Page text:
It’s been a big week! American Ghost was a People Magazine “Best Book” of the week: “In this intriguing book,” says People, “[Julia] Staab’s great-great-granddaughter shares her journey to discover who her immigrant ancestor really was—and what strange alchemy made the idea of her linger long after she was gone.”
A few days later, I was bombarded with emails and Facebook messages letting me know that literary critic Maureen Corrigan was reviewing American Ghost on NPR’s Fresh Air: “Whether you believe in ghosts or are just intrigued by their persistence in popular culture,” she said, “American Ghost is itself a haunting story about the long reach of the past.”
And this morning, the Dallas Morning News ran a fun and detailed review, recounting Julia’s ghost stories, and Abraham Staab’s encounter with Billy the Kid while in a stagecoach with Sister Blandina, New Mexico’s most famous nun, and the horrific medical treatments Julia and other 19th-century health-seekers received, and the horrors of Julia’s sister’s death at the Nazi concentration camp of Theresienstadt. ““Nordhaus attacks her subject with the same scholarship and lively writing that made her nonfiction debut, The Beekeeper’s Lament, a beloved best-seller,” reviewer Jane Sumner wrote. “Her second interweaves ghost hunts with memoir, Western lore, history, travelogue and family annals.”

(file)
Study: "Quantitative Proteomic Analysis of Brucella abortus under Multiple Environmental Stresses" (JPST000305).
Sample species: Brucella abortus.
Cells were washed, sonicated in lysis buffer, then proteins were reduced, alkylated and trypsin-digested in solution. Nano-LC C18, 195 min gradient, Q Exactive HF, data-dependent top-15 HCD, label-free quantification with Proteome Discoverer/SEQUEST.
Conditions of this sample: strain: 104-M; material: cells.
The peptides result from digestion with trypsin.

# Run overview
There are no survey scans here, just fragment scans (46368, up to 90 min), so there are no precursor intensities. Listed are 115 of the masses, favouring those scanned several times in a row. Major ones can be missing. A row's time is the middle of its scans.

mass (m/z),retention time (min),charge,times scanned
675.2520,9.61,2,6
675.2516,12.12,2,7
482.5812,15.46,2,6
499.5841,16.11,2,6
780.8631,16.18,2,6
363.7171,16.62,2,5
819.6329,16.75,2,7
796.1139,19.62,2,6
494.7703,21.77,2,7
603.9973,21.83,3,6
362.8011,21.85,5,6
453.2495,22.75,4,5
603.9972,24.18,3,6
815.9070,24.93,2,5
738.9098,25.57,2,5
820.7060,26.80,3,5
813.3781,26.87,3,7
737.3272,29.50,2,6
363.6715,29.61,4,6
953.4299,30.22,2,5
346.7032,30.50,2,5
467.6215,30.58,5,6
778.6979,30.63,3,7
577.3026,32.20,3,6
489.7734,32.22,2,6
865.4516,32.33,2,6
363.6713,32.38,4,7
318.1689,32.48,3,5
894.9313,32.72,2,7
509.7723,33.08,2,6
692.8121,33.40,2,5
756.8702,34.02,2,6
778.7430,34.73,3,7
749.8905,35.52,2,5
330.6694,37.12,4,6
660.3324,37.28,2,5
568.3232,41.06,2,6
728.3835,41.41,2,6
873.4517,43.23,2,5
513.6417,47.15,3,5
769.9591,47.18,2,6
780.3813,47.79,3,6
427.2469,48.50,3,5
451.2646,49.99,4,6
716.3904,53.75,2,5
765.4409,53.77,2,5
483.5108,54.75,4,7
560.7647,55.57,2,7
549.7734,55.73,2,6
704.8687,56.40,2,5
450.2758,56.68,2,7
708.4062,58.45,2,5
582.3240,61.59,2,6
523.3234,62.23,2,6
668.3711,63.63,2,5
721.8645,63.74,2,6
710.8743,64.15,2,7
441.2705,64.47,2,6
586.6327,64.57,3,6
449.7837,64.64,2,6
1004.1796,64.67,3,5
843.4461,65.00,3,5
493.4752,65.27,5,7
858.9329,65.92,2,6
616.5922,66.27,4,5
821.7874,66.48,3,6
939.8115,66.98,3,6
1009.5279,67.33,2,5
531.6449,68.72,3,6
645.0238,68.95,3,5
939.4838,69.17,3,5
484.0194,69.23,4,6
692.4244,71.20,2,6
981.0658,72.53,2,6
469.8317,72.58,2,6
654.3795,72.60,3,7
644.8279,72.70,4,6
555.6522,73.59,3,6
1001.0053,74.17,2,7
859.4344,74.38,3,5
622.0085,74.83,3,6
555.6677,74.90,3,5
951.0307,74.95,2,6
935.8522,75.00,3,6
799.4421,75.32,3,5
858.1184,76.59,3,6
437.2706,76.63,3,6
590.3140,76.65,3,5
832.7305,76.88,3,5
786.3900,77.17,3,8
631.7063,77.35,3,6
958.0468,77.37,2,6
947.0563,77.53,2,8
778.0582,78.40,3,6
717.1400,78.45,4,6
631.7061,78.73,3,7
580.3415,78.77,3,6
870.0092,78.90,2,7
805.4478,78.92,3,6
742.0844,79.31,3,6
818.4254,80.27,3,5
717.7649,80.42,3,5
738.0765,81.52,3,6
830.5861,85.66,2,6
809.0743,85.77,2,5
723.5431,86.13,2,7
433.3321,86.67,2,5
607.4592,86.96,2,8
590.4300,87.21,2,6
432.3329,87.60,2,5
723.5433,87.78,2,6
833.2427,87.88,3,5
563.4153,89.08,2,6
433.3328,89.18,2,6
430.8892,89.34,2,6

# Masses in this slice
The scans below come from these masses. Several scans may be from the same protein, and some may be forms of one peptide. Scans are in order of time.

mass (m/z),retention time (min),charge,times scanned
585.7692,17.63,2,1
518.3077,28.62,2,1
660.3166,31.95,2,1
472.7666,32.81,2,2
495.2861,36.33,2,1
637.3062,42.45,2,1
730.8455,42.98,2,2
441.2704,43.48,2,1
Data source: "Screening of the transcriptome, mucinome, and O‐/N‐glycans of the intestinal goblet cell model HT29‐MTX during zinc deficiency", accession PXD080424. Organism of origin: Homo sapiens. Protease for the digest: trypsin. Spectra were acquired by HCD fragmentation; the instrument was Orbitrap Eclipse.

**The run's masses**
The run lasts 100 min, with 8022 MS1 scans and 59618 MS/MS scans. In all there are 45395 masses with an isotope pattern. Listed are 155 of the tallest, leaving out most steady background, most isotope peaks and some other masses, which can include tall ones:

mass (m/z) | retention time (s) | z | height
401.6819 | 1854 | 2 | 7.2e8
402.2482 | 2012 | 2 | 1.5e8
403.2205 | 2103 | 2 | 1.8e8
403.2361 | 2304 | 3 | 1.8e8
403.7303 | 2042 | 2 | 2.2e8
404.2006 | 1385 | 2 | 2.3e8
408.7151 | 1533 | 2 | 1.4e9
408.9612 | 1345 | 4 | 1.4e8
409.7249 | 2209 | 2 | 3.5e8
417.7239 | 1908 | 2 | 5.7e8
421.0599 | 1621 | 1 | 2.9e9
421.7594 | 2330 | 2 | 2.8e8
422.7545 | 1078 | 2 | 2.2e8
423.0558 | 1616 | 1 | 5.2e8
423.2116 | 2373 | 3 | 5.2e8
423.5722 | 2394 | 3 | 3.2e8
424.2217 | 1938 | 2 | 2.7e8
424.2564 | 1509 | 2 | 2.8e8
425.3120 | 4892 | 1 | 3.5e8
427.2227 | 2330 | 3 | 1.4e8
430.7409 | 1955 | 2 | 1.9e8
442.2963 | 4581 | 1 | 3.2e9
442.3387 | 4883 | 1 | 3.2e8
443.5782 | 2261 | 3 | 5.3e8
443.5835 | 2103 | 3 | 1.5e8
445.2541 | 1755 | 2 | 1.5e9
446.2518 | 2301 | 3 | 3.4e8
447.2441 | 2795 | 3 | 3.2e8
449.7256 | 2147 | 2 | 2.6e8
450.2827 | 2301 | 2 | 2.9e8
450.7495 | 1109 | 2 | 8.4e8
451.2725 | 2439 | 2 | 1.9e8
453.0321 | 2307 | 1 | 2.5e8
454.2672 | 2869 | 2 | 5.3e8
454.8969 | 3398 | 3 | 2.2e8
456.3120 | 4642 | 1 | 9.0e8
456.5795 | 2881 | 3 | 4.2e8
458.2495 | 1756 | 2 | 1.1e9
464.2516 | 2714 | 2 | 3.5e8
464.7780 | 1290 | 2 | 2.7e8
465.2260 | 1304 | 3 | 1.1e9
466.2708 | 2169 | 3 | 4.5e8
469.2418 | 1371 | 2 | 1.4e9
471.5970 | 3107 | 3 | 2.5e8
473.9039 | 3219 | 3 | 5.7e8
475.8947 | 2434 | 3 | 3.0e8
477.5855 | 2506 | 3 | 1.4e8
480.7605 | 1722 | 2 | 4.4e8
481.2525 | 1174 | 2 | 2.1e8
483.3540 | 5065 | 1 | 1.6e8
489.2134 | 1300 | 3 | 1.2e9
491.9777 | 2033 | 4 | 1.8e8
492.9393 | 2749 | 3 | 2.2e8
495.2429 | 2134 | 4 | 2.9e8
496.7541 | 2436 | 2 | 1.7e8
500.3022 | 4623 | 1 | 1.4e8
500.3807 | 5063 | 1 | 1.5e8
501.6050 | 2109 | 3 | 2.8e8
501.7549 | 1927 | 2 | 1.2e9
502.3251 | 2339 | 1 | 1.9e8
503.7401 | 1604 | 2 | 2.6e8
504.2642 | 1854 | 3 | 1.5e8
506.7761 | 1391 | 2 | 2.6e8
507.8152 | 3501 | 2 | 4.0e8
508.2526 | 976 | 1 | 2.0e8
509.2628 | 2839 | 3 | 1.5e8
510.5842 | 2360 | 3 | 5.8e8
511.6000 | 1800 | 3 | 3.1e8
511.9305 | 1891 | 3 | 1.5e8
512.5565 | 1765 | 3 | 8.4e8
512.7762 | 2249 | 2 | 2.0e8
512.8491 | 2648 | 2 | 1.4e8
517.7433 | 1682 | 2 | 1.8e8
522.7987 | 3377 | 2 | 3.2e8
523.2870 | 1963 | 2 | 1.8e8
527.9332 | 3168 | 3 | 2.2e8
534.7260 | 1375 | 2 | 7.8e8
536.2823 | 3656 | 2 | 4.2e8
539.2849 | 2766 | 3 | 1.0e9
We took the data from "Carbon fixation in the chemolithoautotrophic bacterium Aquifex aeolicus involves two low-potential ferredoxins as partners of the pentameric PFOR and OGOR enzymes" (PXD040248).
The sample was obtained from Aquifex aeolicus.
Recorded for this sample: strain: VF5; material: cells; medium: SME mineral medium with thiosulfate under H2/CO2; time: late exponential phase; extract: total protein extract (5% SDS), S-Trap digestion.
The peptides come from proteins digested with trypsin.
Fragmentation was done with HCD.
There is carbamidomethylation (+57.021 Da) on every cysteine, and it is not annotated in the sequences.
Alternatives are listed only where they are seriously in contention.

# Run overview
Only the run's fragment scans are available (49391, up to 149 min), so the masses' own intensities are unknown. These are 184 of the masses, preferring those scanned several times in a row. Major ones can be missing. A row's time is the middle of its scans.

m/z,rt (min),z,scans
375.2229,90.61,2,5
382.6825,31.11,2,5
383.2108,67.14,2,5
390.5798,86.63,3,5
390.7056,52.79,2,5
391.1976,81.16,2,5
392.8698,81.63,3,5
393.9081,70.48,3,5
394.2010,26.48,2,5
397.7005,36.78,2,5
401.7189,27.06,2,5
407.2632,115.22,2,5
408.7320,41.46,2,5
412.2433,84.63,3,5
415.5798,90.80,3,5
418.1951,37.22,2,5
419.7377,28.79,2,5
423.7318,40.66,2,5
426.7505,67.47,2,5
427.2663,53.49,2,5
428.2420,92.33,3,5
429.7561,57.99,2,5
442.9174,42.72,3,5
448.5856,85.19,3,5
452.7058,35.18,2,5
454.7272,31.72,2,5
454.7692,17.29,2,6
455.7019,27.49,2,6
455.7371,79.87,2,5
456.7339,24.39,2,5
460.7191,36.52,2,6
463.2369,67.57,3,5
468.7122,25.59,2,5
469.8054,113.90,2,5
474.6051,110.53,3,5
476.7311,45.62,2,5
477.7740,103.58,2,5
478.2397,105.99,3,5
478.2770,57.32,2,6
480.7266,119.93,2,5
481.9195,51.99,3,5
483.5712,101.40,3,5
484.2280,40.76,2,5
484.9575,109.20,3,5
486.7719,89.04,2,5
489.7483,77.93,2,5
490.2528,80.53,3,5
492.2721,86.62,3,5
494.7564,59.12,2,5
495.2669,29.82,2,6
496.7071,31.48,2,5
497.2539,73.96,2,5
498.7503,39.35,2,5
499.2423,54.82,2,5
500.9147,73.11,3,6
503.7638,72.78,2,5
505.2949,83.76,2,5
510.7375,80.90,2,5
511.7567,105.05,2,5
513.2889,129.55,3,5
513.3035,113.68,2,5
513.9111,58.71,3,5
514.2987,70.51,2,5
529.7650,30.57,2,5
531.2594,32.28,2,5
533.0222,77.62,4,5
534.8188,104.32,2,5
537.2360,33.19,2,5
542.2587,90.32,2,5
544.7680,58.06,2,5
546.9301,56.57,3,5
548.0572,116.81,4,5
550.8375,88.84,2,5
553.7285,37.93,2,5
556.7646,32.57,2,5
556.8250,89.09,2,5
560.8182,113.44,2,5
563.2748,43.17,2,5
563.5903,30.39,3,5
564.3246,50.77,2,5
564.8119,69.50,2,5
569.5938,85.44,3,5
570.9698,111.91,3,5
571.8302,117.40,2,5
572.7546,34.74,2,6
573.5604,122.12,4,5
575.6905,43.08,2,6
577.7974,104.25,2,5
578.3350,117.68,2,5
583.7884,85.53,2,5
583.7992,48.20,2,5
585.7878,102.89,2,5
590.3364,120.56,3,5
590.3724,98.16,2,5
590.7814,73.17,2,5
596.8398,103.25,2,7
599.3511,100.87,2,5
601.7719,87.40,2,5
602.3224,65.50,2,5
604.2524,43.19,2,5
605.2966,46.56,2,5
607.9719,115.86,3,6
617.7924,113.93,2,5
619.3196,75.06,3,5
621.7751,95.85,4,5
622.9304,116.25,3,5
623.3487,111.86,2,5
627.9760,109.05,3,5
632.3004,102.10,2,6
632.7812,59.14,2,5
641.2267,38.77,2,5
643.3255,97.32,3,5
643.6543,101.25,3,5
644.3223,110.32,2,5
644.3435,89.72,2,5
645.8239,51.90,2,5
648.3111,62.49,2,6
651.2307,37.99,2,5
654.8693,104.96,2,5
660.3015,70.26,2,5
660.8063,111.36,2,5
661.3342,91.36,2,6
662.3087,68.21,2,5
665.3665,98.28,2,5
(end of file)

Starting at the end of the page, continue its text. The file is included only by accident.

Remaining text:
A review also ran in Shelf Awareness last week: “Nordhaus’s chronicle of her unlikely pioneer ancestors is fascinating and frequently surprising. Ultimately, American Ghost is a reflection on how the unresolved questions in our own histories can be even more haunting than ghosts.”
I hope Julia would approve.